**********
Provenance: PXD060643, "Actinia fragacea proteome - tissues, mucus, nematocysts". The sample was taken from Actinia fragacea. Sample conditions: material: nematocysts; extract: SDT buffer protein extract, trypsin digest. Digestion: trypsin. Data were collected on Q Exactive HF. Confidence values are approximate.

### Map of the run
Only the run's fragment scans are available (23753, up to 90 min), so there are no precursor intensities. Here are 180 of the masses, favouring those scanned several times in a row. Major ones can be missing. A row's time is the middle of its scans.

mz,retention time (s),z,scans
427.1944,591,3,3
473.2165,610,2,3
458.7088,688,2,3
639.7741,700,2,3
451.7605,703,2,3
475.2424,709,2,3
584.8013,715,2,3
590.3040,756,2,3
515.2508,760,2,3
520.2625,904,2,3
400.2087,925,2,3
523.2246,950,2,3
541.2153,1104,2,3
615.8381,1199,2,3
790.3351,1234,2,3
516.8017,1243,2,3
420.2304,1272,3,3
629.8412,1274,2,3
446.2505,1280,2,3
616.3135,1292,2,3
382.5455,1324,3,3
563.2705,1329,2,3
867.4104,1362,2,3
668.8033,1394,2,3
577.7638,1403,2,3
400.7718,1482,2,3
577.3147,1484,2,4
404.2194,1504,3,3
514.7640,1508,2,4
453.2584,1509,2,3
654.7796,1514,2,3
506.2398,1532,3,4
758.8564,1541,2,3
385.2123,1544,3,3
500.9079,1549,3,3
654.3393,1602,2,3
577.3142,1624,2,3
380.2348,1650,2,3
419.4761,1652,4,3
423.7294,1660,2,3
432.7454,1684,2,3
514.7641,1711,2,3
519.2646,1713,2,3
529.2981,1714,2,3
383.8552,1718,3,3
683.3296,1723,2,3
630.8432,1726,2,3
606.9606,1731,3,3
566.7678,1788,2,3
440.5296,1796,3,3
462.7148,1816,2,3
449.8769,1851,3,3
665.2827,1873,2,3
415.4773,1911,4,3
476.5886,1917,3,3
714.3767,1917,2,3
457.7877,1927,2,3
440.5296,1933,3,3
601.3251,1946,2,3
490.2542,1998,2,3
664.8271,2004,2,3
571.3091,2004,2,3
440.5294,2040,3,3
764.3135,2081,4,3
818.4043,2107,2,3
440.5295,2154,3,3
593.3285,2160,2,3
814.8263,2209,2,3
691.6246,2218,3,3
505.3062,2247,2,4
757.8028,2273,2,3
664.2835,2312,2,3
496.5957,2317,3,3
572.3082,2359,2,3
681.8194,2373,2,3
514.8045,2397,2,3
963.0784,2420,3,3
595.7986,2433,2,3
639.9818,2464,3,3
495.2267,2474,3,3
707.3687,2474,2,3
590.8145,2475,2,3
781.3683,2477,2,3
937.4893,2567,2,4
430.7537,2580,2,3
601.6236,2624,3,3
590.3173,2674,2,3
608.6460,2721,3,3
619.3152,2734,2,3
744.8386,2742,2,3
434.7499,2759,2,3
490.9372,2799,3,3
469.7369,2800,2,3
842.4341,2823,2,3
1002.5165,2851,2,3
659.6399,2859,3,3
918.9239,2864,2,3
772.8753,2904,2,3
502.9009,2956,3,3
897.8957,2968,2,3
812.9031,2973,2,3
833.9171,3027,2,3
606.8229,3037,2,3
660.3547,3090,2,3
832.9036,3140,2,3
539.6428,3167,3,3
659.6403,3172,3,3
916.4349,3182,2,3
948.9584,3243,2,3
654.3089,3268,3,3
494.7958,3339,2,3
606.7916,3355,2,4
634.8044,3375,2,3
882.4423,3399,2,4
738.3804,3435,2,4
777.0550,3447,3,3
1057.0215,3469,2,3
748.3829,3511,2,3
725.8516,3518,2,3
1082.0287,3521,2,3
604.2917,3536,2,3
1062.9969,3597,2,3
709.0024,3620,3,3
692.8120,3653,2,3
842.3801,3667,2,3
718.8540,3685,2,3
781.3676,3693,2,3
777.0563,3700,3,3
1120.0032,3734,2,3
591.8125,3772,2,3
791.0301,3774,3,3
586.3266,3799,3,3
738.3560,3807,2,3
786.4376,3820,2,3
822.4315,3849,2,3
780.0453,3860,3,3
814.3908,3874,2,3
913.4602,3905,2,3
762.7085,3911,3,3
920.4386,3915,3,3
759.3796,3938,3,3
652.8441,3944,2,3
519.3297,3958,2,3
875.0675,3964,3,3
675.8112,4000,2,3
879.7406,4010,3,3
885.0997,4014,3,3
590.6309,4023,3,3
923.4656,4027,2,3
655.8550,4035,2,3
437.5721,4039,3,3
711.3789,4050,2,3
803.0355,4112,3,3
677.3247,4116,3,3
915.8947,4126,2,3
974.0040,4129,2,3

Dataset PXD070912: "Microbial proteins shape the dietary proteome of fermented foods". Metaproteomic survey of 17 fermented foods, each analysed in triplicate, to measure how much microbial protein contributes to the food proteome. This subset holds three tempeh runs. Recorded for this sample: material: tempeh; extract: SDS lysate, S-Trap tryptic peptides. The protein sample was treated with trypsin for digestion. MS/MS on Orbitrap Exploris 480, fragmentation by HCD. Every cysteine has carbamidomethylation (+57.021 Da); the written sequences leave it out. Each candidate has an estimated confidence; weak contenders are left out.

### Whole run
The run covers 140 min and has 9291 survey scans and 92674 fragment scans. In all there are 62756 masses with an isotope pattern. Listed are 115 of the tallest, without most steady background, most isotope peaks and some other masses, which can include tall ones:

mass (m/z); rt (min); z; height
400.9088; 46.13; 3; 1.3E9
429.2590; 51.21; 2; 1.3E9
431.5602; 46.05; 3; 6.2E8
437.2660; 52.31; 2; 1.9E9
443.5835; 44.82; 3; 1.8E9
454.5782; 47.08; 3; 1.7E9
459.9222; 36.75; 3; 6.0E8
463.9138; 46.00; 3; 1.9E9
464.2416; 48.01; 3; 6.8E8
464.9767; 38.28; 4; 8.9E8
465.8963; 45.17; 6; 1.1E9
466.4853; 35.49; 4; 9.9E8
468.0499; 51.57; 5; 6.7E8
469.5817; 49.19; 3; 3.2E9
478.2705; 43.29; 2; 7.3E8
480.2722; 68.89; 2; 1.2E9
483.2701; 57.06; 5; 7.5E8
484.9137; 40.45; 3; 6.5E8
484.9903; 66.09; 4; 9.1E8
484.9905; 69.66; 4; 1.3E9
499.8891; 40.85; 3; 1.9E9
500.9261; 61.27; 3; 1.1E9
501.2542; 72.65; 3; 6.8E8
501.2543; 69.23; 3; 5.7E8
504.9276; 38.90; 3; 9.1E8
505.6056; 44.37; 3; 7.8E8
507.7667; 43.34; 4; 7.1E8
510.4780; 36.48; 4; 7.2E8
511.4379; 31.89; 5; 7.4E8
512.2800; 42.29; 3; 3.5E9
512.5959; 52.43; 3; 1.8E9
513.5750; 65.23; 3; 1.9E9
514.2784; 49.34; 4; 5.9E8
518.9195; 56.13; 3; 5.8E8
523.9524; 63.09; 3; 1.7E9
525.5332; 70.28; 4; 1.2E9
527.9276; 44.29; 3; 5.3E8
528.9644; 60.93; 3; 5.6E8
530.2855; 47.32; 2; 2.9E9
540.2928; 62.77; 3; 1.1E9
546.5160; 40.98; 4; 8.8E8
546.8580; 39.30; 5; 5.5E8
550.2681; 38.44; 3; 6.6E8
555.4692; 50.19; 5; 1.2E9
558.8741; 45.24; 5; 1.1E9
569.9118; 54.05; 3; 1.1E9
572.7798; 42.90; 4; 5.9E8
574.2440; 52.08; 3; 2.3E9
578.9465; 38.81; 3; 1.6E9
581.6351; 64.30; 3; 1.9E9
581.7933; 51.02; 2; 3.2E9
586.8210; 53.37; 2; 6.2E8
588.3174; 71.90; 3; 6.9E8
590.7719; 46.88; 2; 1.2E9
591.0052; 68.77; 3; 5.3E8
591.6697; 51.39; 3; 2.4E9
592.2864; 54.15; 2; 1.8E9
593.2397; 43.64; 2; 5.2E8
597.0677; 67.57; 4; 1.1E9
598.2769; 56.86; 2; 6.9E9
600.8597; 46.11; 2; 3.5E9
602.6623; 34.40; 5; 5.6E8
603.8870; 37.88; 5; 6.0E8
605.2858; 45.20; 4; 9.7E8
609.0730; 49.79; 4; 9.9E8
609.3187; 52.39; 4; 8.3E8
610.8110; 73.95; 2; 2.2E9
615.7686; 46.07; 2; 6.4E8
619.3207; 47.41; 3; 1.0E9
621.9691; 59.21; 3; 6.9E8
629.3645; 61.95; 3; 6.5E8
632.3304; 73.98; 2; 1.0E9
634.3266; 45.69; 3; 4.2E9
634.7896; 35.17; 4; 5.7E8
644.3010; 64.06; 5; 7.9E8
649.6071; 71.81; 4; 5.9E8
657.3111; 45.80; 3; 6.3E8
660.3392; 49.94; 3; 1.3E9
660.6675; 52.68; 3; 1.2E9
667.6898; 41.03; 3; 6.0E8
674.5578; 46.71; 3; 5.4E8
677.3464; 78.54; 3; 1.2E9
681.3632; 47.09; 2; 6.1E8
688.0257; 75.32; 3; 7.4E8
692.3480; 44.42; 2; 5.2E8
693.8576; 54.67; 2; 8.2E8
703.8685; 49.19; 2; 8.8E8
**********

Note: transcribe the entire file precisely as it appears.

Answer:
Provenance: PXD060643, "Actinia fragacea proteome - tissues, mucus, nematocysts". The sample was taken from Actinia fragacea. Sample conditions: material: nematocysts; extract: SDT buffer protein extract, trypsin digest. Digestion: trypsin. Data were collected on Q Exactive HF. Confidence values are approximate.

### Map of the run
Only the run's fragment scans are available (23753, up to 90 min), so there are no precursor intensities. Here are 180 of the masses, favouring those scanned several times in a row. Major ones can be missing. A row's time is the middle of its scans.

mz,retention time (s),z,scans
427.1944,591,3,3
473.2165,610,2,3
458.7088,688,2,3
639.7741,700,2,3
451.7605,703,2,3
475.2424,709,2,3
584.8013,715,2,3
590.3040,756,2,3
515.2508,760,2,3
520.2625,904,2,3
400.2087,925,2,3
523.2246,950,2,3
541.2153,1104,2,3
615.8381,1199,2,3
790.3351,1234,2,3
516.8017,1243,2,3
420.2304,1272,3,3
629.8412,1274,2,3
446.2505,1280,2,3
616.3135,1292,2,3
382.5455,1324,3,3
563.2705,1329,2,3
867.4104,1362,2,3
668.8033,1394,2,3
577.7638,1403,2,3
400.7718,1482,2,3
577.3147,1484,2,4
404.2194,1504,3,3
514.7640,1508,2,4
453.2584,1509,2,3
654.7796,1514,2,3
506.2398,1532,3,4
758.8564,1541,2,3
385.2123,1544,3,3
500.9079,1549,3,3
654.3393,1602,2,3
577.3142,1624,2,3
380.2348,1650,2,3
419.4761,1652,4,3
423.7294,1660,2,3
432.7454,1684,2,3
514.7641,1711,2,3
519.2646,1713,2,3
529.2981,1714,2,3
383.8552,1718,3,3
683.3296,1723,2,3
630.8432,1726,2,3
606.9606,1731,3,3
566.7678,1788,2,3
440.5296,1796,3,3
462.7148,1816,2,3
449.8769,1851,3,3
665.2827,1873,2,3
415.4773,1911,4,3
476.5886,1917,3,3
714.3767,1917,2,3
457.7877,1927,2,3
440.5296,1933,3,3
601.3251,1946,2,3
490.2542,1998,2,3
664.8271,2004,2,3
571.3091,2004,2,3
440.5294,2040,3,3
764.3135,2081,4,3
818.4043,2107,2,3
440.5295,2154,3,3
593.3285,2160,2,3
814.8263,2209,2,3
691.6246,2218,3,3
505.3062,2247,2,4
757.8028,2273,2,3
664.2835,2312,2,3
496.5957,2317,3,3
572.3082,2359,2,3
681.8194,2373,2,3
514.8045,2397,2,3
963.0784,2420,3,3
595.7986,2433,2,3
639.9818,2464,3,3
495.2267,2474,3,3
707.3687,2474,2,3
590.8145,2475,2,3
781.3683,2477,2,3
937.4893,2567,2,4
430.7537,2580,2,3
601.6236,2624,3,3
590.3173,2674,2,3
608.6460,2721,3,3
619.3152,2734,2,3
744.8386,2742,2,3
434.7499,2759,2,3
490.9372,2799,3,3
469.7369,2800,2,3
842.4341,2823,2,3
1002.5165,2851,2,3
659.6399,2859,3,3
918.9239,2864,2,3
772.8753,2904,2,3
502.9009,2956,3,3
897.8957,2968,2,3
812.9031,2973,2,3
833.9171,3027,2,3
606.8229,3037,2,3
660.3547,3090,2,3
832.9036,3140,2,3
539.6428,3167,3,3
659.6403,3172,3,3
916.4349,3182,2,3
948.9584,3243,2,3
654.3089,3268,3,3
494.7958,3339,2,3
606.7916,3355,2,4
634.8044,3375,2,3
882.4423,3399,2,4
738.3804,3435,2,4
777.0550,3447,3,3
1057.0215,3469,2,3
748.3829,3511,2,3
725.8516,3518,2,3
1082.0287,3521,2,3
604.2917,3536,2,3
1062.9969,3597,2,3
709.0024,3620,3,3
692.8120,3653,2,3
842.3801,3667,2,3
718.8540,3685,2,3
781.3676,3693,2,3
777.0563,3700,3,3
1120.0032,3734,2,3
591.8125,3772,2,3
791.0301,3774,3,3
586.3266,3799,3,3
738.3560,3807,2,3
786.4376,3820,2,3
822.4315,3849,2,3
780.0453,3860,3,3
814.3908,3874,2,3
913.4602,3905,2,3
762.7085,3911,3,3
920.4386,3915,3,3
759.3796,3938,3,3
652.8441,3944,2,3
519.3297,3958,2,3
875.0675,3964,3,3
675.8112,4000,2,3
879.7406,4010,3,3
885.0997,4014,3,3
590.6309,4023,3,3
923.4656,4027,2,3
655.8550,4035,2,3
437.5721,4039,3,3
711.3789,4050,2,3
803.0355,4112,3,3
677.3247,4116,3,3
915.8947,4126,2,3
974.0040,4129,2,3

Dataset PXD070912: "Microbial proteins shape the dietary proteome of fermented foods". Metaproteomic survey of 17 fermented foods, each analysed in triplicate, to measure how much microbial protein contributes to the food proteome. This subset holds three tempeh runs. Recorded for this sample: material: tempeh; extract: SDS lysate, S-Trap tryptic peptides. The protein sample was treated with trypsin for digestion. MS/MS on Orbitrap Exploris 480, fragmentation by HCD. Every cysteine has carbamidomethylation (+57.021 Da); the written sequences leave it out. Each candidate has an estimated confidence; weak contenders are left out.

### Whole run
The run covers 140 min and has 9291 survey scans and 92674 fragment scans. In all there are 62756 masses with an isotope pattern. Listed are 115 of the tallest, without most steady background, most isotope peaks and some other masses, which can include tall ones:

mass (m/z); rt (min); z; height
400.9088; 46.13; 3; 1.3E9
429.2590; 51.21; 2; 1.3E9
431.5602; 46.05; 3; 6.2E8
437.2660; 52.31; 2; 1.9E9
443.5835; 44.82; 3; 1.8E9
454.5782; 47.08; 3; 1.7E9
459.9222; 36.75; 3; 6.0E8
463.9138; 46.00; 3; 1.9E9
464.2416; 48.01; 3; 6.8E8
464.9767; 38.28; 4; 8.9E8
465.8963; 45.17; 6; 1.1E9
466.4853; 35.49; 4; 9.9E8
468.0499; 51.57; 5; 6.7E8
469.5817; 49.19; 3; 3.2E9
478.2705; 43.29; 2; 7.3E8
480.2722; 68.89; 2; 1.2E9
483.2701; 57.06; 5; 7.5E8
484.9137; 40.45; 3; 6.5E8
484.9903; 66.09; 4; 9.1E8
484.9905; 69.66; 4; 1.3E9
499.8891; 40.85; 3; 1.9E9
500.9261; 61.27; 3; 1.1E9
501.2542; 72.65; 3; 6.8E8
501.2543; 69.23; 3; 5.7E8
504.9276; 38.90; 3; 9.1E8
505.6056; 44.37; 3; 7.8E8
507.7667; 43.34; 4; 7.1E8
510.4780; 36.48; 4; 7.2E8
511.4379; 31.89; 5; 7.4E8
512.2800; 42.29; 3; 3.5E9
512.5959; 52.43; 3; 1.8E9
513.5750; 65.23; 3; 1.9E9
514.2784; 49.34; 4; 5.9E8
518.9195; 56.13; 3; 5.8E8
523.9524; 63.09; 3; 1.7E9
525.5332; 70.28; 4; 1.2E9
527.9276; 44.29; 3; 5.3E8
528.9644; 60.93; 3; 5.6E8
530.2855; 47.32; 2; 2.9E9
540.2928; 62.77; 3; 1.1E9
546.5160; 40.98; 4; 8.8E8
546.8580; 39.30; 5; 5.5E8
550.2681; 38.44; 3; 6.6E8
555.4692; 50.19; 5; 1.2E9
558.8741; 45.24; 5; 1.1E9
569.9118; 54.05; 3; 1.1E9
572.7798; 42.90; 4; 5.9E8
574.2440; 52.08; 3; 2.3E9
578.9465; 38.81; 3; 1.6E9
581.6351; 64.30; 3; 1.9E9
581.7933; 51.02; 2; 3.2E9
586.8210; 53.37; 2; 6.2E8
588.3174; 71.90; 3; 6.9E8
590.7719; 46.88; 2; 1.2E9
591.0052; 68.77; 3; 5.3E8
591.6697; 51.39; 3; 2.4E9
592.2864; 54.15; 2; 1.8E9
593.2397; 43.64; 2; 5.2E8
597.0677; 67.57; 4; 1.1E9
598.2769; 56.86; 2; 6.9E9
600.8597; 46.11; 2; 3.5E9
602.6623; 34.40; 5; 5.6E8
603.8870; 37.88; 5; 6.0E8
605.2858; 45.20; 4; 9.7E8
609.0730; 49.79; 4; 9.9E8
609.3187; 52.39; 4; 8.3E8
610.8110; 73.95; 2; 2.2E9
615.7686; 46.07; 2; 6.4E8
619.3207; 47.41; 3; 1.0E9
621.9691; 59.21; 3; 6.9E8
629.3645; 61.95; 3; 6.5E8
632.3304; 73.98; 2; 1.0E9
634.3266; 45.69; 3; 4.2E9
634.7896; 35.17; 4; 5.7E8
644.3010; 64.06; 5; 7.9E8
649.6071; 71.81; 4; 5.9E8
657.3111; 45.80; 3; 6.3E8
660.3392; 49.94; 3; 1.3E9
660.6675; 52.68; 3; 1.2E9
667.6898; 41.03; 3; 6.0E8
674.5578; 46.71; 3; 5.4E8
677.3464; 78.54; 3; 1.2E9
681.3632; 47.09; 2; 6.1E8
688.0257; 75.32; 3; 7.4E8
692.3480; 44.42; 2; 5.2E8
693.8576; 54.67; 2; 8.2E8
703.8685; 49.19; 2; 8.8E8